In the past decade, there’s been a great deal of talk about how the education industry is going to be revolutionized, and that we can do away with classrooms and universities altogether. There is nothing new about this. However, the revolution that has been predicted some many times has never really come. People learn efficiently because they are together, because they can have a discussion about their ideas, because they are with a professor who can adapt to their learning style. This book gives some background ideas to this debate and to why the bricks and mortar university is not quite dead yet.
Monthly Archives: March 2013
BOOK REVIEW: “Situated Learning: Legitimate Peripheral Participation” by Jean Lave & Etienne Wenger (1991)
Study Abroad : Justine Lhoste talks about her double degree programme at the Laval University, Canada
Laval University, situated in Quebec City, was quite a change for Justine Lhoste. As a GEM student, Justine is pursuing the double degree opportunity and wanted to experience a new culture, as she has already studied abroad in Ireland and Australia. From the start, she knew that she needed to be prepared to work a lot in her competitive Marketing MBA pursuit, and when she arrived in Canada, her expectations became reality.
Last year, I had the pleasure of welcoming Dr. Gregg Glover from Harvard University to co-teach a lesson co-teach in Leadership, Management, and Strategy to Master in Management students at my school. I wrote this up in a post in December and after a short artistic pause, the video has now been completed. Many thanks to all of those who were involved. Continue reading
A colleague of mine recently set up a fascinating course, entitled “Global Work,” which brings together students from Grenoble EM and Stanford University. Working over a period of two months, Professor Grégoire Croidieu and his colleagues in California have brought a group of nearly forty students, half from each institution, to work together with the objective of understanding how global teams can work effectively at a distance.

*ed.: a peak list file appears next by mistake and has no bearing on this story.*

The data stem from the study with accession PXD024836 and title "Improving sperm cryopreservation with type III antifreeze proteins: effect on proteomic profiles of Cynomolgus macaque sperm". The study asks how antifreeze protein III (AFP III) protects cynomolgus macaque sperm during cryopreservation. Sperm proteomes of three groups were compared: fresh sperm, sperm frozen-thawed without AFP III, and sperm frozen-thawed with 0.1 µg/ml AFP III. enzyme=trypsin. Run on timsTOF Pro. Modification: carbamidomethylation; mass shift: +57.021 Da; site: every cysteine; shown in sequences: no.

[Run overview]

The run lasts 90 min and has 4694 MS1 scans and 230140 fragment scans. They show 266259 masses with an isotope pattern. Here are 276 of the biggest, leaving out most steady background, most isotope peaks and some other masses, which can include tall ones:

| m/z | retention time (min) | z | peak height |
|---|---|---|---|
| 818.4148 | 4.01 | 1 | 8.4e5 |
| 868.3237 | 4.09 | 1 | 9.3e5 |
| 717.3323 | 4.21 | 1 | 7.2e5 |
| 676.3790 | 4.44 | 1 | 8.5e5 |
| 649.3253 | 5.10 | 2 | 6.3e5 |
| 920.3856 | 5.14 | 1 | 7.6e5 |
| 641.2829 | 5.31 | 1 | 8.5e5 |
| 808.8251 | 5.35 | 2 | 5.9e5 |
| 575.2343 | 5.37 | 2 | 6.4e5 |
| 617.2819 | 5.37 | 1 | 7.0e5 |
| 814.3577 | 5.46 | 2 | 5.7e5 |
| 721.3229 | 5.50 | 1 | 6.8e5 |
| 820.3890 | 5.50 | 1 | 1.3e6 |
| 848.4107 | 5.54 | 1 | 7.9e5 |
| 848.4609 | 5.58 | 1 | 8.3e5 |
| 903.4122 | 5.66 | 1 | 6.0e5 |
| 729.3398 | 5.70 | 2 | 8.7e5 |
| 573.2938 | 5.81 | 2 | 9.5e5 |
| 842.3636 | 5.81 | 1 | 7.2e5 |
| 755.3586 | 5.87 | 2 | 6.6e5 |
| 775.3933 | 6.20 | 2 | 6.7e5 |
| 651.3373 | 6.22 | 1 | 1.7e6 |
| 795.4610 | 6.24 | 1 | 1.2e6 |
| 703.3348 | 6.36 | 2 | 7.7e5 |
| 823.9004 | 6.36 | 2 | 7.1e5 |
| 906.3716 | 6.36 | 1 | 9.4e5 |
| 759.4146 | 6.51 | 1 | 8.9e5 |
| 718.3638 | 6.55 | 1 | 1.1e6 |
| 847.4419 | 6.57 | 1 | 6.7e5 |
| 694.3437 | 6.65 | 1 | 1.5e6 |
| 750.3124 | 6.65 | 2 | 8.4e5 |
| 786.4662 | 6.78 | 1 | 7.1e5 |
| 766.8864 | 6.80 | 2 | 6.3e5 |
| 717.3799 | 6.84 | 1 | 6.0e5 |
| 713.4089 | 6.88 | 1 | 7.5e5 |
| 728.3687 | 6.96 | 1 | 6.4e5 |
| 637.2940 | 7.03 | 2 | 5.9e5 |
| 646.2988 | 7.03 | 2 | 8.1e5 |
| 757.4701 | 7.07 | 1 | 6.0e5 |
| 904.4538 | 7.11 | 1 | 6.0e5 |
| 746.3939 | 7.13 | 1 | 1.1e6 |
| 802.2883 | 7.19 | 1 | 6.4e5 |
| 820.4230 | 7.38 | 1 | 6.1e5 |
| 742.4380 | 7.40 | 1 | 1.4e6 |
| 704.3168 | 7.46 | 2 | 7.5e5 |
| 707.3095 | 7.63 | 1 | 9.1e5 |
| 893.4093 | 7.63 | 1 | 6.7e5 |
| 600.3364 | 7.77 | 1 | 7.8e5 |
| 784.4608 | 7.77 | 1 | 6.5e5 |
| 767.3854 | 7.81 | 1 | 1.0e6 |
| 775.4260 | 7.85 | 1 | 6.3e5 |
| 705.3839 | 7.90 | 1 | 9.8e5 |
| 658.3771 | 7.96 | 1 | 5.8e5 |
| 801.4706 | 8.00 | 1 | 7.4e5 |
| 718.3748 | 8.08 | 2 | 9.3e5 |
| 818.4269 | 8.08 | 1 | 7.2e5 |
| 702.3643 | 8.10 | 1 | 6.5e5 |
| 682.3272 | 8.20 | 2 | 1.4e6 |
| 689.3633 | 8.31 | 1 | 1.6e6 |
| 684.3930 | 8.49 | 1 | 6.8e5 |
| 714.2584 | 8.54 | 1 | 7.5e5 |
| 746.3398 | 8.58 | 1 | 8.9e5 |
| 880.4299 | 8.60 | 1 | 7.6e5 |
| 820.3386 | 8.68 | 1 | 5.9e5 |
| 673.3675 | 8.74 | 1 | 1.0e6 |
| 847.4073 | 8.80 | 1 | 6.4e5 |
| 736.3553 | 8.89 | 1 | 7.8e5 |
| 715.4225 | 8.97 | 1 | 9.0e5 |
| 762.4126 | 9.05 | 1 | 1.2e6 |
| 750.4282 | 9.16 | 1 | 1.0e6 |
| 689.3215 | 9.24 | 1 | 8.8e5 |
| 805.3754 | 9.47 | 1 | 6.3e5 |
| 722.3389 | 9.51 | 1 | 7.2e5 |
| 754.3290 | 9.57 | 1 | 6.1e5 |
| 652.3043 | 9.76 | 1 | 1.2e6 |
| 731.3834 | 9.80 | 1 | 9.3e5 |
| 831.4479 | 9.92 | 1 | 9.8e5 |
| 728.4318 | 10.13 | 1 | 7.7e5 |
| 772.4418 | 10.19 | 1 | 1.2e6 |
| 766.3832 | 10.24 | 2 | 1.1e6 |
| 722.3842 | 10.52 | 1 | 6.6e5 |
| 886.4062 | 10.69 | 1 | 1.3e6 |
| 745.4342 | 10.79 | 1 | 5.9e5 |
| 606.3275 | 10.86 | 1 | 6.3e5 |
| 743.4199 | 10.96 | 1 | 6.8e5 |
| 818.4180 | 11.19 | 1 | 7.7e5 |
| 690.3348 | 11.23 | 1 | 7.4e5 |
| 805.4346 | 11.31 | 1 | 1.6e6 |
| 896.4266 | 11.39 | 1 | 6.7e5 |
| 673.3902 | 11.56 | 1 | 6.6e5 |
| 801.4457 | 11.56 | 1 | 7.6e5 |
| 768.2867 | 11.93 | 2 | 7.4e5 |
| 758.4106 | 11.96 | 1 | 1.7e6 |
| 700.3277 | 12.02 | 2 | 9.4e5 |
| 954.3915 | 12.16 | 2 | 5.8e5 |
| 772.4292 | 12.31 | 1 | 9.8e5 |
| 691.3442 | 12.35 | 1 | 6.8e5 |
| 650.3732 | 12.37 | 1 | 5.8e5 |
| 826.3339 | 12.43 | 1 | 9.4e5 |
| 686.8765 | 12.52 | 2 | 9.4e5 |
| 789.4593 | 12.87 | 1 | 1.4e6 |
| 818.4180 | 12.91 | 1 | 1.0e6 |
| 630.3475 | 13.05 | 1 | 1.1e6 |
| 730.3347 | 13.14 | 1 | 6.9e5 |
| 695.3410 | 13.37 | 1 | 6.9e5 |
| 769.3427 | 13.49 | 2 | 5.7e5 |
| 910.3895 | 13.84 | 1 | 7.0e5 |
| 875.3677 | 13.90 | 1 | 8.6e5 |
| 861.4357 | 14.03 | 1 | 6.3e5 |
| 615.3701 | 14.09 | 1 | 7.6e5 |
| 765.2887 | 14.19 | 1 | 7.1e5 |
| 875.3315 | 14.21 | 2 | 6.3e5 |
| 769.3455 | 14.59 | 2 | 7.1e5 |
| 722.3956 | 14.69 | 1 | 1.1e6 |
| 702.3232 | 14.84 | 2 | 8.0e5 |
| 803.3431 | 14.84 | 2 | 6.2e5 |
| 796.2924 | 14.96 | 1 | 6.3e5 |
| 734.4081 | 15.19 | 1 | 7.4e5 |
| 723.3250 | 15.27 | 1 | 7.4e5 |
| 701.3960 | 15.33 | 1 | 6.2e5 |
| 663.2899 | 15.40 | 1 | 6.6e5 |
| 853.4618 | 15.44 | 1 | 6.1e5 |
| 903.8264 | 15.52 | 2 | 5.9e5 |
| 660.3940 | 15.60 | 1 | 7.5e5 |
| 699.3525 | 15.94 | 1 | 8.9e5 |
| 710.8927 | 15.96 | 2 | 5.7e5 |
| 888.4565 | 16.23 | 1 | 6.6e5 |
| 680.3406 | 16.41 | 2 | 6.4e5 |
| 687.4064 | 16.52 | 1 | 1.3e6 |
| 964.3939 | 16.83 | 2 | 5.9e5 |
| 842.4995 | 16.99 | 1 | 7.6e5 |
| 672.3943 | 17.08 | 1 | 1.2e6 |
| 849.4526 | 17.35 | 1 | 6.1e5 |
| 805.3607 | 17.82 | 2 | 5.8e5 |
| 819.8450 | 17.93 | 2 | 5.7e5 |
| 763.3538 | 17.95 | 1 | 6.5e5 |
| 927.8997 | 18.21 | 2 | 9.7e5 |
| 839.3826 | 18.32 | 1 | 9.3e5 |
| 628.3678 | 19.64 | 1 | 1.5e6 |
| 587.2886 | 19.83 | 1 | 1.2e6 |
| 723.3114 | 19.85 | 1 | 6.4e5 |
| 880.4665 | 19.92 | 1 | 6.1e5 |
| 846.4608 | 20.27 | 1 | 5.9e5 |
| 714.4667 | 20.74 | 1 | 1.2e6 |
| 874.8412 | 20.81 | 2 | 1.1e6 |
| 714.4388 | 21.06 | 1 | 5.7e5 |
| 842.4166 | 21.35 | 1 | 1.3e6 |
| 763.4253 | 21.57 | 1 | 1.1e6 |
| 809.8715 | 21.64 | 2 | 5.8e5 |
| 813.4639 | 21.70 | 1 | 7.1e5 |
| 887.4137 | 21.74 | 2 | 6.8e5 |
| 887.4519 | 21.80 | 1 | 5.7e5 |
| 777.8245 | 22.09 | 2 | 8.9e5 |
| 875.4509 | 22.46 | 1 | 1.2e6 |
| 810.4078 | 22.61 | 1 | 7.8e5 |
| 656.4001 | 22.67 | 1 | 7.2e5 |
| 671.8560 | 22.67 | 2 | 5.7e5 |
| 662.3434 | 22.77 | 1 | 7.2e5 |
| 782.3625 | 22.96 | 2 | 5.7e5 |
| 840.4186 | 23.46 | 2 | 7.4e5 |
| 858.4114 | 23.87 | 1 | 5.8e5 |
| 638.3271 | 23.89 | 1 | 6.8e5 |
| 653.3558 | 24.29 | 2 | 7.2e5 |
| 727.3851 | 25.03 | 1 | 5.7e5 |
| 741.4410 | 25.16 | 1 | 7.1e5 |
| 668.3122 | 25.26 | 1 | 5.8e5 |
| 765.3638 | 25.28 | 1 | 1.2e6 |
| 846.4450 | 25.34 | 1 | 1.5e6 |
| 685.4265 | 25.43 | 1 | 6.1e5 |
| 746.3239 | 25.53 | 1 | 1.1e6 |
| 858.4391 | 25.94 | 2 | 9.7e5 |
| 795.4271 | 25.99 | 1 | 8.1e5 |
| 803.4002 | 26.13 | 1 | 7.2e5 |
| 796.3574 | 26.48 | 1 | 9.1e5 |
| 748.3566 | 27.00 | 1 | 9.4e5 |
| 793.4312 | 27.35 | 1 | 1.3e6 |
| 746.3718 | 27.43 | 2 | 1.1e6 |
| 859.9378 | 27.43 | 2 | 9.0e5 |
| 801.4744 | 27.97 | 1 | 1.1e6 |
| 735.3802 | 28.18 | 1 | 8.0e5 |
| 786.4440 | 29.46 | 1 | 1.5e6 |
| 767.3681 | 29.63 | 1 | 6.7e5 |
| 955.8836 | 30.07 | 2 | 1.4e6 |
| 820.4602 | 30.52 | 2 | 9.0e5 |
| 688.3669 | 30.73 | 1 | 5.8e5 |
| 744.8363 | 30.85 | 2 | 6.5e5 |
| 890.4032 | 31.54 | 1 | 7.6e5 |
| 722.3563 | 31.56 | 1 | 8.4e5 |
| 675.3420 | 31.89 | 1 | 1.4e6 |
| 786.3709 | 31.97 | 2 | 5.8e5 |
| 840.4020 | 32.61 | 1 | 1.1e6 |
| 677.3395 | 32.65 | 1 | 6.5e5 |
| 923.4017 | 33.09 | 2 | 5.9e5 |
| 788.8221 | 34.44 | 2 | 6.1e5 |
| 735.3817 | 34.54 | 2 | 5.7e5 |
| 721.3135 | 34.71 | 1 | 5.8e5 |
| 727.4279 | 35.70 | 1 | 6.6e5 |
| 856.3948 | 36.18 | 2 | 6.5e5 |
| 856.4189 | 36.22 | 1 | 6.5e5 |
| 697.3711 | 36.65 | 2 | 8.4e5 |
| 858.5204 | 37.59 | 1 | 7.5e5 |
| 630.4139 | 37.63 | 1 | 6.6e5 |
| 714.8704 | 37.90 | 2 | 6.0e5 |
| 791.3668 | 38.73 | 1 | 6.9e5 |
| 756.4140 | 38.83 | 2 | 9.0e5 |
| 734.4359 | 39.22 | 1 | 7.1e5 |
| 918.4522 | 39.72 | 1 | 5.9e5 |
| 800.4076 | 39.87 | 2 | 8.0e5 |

This book caused quite a stir when it was first published and perhaps not surprisingly since it is an “insider’s account” of why business schools have never gained the respectabilty they have searched for over the past century. Rakesh Khurana is a Harvard Business School professor whose book came at an end of a decade of a great deal of criticism of business schools that came mostly from within. That was just before the current financial crisis. Since the beginning of this crisis those criticisms have continued to grow.
An American View of Studying in France: Anuja Parikh, a student from University of Florida talks about her international exchange at Grenoble EM
Since my first year of high school, when I took my first French language class, I knew I had to study abroad in France. Having lived in Florida my whole life and only traveling within the United States, France seemed like a whole other world to me. Every year for the next five years, I told my parents that I was coming to France for college so they would get used to the idea. Choosing to come to Grenoble was as easy as decisions can get. My mentor at the University of Florida had come to Grenoble Ecole de Management to study a year before my arrival, and she had nothing but amazing things to say about the city and its people. Most students at my school chose more popular, tourist locations to study, especially Paris, but I knew that I would get a more balanced and true French environment in the city of Grenoble.
BOOK REVIEW: “The Future of Business Schools: Scenarios and Strategies for 2020” by Thomas Durand & Stéphanie Dameron (2008)
Written and coordinated by two French professors, The Future of Business Schools for 2020, sets out some of the challenges and external pressures on business schools today and the impact that may have for the coming years. Many of the European countries are dealt with individually; there is also an essay on the U.S.A, a more general one on business education in Latin America, and another one on management education in Asia.